For example, the lush cordgrass that grows on the coastal mudflats in the south-eastern USA protects the coast from erosion.
The grass is only able to exist in such abundance and serve such a vital role in the landscape because American Oystercatchers feed on Littoraria irrorate, periwinkle snails that would otherwise decimate the cordgrass.
How Birds Benefit Humans
Birds are significant to humans due to the ecosystem services they provide. Without birds, the world would be a very different place.
Birds and their many ecological functions benefit humans in a variety of ways. We call these ecosystem services.
Birds directly impact the world’s economy, the production of food, and human health.
In agriculture, birds are important for regulating pest populations.
Having more birds around crops leads to less crop damage by insects and small mammals, which can significantly increase the profit a farmer can make from their crops.
Birds are also hugely beneficial in livestock agriculture. Many birds have developed mutualistic relationships with domestic animals, like cattle egrets.
They perch on cattle, picking off ticks and other harmful parasites. Healthy cows can produce more milk; therefore, the egrets have a direct impact on dairy farmers’ profits.
We do not often realize the important role scavengers, like vultures, play in preventing outbreaks of disease and other threats to human health.
Studies on vultures in the African Serengeti have shown that these birds can consume hundreds of pounds of bones and meat annually.
In Yemen and India, vultures are important for removing organic waste from human settlements. Vultures are amazingly efficient at cleaning up the environment.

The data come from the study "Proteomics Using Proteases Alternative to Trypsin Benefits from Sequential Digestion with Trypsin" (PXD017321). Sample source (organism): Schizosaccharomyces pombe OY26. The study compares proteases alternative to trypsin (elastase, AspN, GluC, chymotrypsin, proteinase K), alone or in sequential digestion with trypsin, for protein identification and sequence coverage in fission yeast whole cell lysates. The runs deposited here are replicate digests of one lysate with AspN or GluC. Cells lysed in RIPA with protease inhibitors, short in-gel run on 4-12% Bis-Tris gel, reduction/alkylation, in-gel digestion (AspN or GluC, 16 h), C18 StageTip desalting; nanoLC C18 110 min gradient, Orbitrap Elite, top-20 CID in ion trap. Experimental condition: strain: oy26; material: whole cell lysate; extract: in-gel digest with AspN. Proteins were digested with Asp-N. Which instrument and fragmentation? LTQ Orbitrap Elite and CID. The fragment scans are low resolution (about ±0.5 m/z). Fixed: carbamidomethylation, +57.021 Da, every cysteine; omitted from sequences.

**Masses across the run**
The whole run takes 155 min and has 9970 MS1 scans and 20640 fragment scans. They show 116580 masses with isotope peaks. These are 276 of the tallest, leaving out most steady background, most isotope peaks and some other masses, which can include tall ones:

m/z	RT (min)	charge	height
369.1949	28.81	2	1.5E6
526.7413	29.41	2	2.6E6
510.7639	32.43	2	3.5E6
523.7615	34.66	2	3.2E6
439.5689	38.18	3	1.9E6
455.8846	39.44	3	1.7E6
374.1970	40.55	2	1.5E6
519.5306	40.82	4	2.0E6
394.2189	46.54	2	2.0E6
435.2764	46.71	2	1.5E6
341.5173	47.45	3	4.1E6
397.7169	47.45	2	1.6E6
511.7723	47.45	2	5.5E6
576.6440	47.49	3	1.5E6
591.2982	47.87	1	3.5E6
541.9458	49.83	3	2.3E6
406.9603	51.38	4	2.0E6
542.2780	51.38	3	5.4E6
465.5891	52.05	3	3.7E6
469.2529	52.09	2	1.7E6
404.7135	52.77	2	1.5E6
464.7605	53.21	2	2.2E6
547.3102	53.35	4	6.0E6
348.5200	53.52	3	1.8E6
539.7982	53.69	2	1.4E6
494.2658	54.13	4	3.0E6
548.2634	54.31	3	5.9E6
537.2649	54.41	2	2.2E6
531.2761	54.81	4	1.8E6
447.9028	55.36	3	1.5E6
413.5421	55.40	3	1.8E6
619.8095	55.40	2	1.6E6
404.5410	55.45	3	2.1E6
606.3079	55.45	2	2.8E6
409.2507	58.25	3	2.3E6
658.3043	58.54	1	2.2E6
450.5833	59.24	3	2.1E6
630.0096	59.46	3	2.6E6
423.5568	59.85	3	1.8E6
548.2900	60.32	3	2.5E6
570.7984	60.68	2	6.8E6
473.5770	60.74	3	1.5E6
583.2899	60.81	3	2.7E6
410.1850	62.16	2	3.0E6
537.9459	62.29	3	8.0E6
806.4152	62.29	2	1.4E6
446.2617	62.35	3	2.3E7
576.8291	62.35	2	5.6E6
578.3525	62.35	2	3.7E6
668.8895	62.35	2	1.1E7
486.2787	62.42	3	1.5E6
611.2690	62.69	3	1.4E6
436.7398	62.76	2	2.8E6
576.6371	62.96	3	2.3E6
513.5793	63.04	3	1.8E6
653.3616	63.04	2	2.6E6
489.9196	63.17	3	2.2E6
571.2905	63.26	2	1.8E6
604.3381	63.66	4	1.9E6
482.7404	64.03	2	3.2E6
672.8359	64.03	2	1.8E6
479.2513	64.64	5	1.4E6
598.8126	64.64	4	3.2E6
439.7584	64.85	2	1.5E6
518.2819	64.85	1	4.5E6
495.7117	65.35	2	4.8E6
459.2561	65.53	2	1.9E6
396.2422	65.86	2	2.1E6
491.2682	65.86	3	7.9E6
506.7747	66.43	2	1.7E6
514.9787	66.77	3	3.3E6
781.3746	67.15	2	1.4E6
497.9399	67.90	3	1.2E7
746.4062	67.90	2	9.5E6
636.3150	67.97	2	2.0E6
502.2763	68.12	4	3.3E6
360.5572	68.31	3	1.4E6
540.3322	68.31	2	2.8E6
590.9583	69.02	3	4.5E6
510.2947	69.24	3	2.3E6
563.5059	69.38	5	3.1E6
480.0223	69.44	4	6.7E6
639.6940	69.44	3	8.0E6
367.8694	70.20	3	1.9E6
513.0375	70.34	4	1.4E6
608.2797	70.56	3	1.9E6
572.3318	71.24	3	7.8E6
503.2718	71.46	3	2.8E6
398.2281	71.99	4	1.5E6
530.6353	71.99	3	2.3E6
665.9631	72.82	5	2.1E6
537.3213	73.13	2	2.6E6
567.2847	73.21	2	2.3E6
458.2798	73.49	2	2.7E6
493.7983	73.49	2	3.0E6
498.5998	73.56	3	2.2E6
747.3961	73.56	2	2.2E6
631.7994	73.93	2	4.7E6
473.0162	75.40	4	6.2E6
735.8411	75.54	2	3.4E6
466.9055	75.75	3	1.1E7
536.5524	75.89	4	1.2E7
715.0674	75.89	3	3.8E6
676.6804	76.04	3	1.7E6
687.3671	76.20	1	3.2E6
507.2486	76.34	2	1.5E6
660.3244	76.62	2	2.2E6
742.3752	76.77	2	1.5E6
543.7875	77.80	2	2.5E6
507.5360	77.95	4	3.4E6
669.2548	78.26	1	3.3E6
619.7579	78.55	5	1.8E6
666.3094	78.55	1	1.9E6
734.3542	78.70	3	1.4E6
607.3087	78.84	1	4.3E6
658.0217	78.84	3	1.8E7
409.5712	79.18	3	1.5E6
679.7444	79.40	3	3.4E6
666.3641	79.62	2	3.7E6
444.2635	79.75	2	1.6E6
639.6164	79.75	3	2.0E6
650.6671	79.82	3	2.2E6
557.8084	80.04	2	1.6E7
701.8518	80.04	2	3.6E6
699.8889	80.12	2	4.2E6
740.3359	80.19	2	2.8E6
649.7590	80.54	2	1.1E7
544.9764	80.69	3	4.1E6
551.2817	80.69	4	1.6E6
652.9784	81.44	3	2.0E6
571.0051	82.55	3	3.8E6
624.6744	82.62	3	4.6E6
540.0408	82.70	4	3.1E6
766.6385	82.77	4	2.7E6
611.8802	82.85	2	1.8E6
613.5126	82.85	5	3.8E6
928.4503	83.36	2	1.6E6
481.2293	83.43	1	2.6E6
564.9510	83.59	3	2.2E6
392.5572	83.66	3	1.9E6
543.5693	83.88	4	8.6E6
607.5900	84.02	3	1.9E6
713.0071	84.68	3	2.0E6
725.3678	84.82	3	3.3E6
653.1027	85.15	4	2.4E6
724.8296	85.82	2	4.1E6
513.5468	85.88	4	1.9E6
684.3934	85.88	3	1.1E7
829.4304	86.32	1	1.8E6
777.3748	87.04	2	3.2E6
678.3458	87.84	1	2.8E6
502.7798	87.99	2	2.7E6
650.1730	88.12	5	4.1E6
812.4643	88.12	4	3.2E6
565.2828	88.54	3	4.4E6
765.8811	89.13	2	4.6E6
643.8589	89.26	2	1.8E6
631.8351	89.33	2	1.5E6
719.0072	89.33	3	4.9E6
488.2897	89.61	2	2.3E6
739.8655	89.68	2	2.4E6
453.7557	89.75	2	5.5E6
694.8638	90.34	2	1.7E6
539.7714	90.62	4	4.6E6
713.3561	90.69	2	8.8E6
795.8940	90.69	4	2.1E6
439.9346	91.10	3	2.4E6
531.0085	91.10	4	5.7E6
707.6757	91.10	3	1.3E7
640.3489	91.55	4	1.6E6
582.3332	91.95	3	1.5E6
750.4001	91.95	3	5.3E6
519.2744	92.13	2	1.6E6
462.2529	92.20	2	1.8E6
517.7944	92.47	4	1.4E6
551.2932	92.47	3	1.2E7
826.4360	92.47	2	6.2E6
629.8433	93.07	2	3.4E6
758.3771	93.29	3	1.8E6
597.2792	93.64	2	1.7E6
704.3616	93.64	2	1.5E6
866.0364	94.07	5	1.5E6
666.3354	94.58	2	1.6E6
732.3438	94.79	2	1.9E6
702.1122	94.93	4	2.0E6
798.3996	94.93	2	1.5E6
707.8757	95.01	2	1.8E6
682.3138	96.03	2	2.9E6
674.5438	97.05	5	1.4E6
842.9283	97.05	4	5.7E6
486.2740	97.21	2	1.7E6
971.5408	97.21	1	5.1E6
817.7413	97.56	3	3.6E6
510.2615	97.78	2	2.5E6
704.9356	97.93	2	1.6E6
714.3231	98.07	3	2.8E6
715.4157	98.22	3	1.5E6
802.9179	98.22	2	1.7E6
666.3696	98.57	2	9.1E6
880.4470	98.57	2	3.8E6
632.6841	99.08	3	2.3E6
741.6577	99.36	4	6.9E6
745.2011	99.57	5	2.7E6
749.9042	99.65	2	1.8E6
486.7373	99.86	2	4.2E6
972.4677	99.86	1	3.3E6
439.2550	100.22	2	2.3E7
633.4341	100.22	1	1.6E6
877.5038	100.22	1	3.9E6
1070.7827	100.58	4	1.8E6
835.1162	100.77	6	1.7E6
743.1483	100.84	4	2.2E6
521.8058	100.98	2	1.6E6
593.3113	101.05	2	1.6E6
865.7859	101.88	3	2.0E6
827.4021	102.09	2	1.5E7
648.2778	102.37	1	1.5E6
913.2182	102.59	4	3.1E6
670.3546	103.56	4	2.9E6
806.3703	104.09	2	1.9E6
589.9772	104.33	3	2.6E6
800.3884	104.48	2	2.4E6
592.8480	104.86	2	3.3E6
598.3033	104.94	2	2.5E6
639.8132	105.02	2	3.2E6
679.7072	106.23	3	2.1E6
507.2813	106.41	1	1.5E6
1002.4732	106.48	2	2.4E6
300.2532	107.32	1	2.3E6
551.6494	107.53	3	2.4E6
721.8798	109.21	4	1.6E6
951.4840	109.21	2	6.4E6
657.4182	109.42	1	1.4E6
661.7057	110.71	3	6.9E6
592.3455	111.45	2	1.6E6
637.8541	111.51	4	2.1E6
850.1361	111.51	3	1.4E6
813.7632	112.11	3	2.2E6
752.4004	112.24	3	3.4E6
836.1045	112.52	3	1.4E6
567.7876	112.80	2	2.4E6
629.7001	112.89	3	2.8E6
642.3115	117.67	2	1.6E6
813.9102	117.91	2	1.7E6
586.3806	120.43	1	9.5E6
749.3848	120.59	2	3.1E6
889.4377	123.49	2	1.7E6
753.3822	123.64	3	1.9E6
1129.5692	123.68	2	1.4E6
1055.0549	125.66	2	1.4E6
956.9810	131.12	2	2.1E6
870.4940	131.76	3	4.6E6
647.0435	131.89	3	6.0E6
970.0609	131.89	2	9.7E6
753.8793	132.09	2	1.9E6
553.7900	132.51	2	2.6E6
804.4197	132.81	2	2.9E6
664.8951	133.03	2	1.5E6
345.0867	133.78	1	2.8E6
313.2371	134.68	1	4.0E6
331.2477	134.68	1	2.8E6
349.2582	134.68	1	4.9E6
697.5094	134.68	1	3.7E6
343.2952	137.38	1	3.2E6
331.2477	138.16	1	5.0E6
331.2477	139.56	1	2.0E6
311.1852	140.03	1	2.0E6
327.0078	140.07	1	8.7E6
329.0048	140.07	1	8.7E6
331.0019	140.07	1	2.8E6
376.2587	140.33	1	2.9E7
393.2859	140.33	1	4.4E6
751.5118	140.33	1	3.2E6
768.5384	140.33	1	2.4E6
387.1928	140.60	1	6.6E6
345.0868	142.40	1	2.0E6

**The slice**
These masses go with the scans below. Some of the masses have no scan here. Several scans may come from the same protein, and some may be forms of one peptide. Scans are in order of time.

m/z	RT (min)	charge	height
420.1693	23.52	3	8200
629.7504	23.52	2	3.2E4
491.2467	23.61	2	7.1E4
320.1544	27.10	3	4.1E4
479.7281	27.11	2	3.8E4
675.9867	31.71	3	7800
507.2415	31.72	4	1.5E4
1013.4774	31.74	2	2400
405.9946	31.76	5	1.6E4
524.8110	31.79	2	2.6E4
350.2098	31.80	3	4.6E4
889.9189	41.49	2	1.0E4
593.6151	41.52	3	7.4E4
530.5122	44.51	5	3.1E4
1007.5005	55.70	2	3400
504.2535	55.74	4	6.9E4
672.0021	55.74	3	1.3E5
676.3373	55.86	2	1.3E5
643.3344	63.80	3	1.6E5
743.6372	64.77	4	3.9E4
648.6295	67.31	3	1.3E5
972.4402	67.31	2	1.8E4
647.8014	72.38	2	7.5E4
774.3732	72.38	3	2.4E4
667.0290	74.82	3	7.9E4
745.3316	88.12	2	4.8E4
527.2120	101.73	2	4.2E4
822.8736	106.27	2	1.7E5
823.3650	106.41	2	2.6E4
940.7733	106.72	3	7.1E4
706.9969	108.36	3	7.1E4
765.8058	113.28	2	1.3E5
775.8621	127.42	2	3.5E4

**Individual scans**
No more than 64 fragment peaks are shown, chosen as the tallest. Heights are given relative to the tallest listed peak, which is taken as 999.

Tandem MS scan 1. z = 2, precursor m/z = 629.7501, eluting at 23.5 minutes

In places where vulture populations are in decline, like India, the accumulation of animal carcasses has led to an explosion of feral dog populations.
Dogs are less efficient scavengers than vultures. This has led to outbreaks of rabies and dog attacks.
Altogether the health cost of declining vulture populations between 1993 and 2006 was a staggering $34 billion.
Birds Benefit the Entire Planet
In many parts of the world, habitat loss and pollution have pushed some species to the brink of extinction. The absence of these birds is becoming more noticeable.
Many plants rely on birds for seed dispersal and germination. Certain hard-shelled seeds can only start growing once they have been through a bird’s digestive system.
In this way, birds contribute significantly to promoting forest growth.
In Sweden, where Eurasian jays once dispersed oak seeds, the cost of replacing the birds’ ecosystem service is valued at $4900 per hectare.
Forests sequester carbon, reducing the amount of carbon dioxide in the atmosphere, preventing it from contributing to climate change.
Reforesting vast areas with the help of birds is one way that we can mitigate climate change.
Birds play important roles in ecosystems at many different trophic levels:
- Birds prey on insects and small mammals, controlling pest populations. This is important for agriculture and food production.
- They pollinate flowering plants, disperse seeds from berries and fruits, and contribute to forest growth.
- Birds affect the flow of nutrients through ecosystems, fertilizing coral reefs and marshes.
- Scavengers play an important role in keeping the environment clean and free of decomposing carcasses and preventing the outbreak of diseases like rabies.
Humans need to protect bird populations because the global economy, food production, and human health depend on the ecosystem services that birds provide.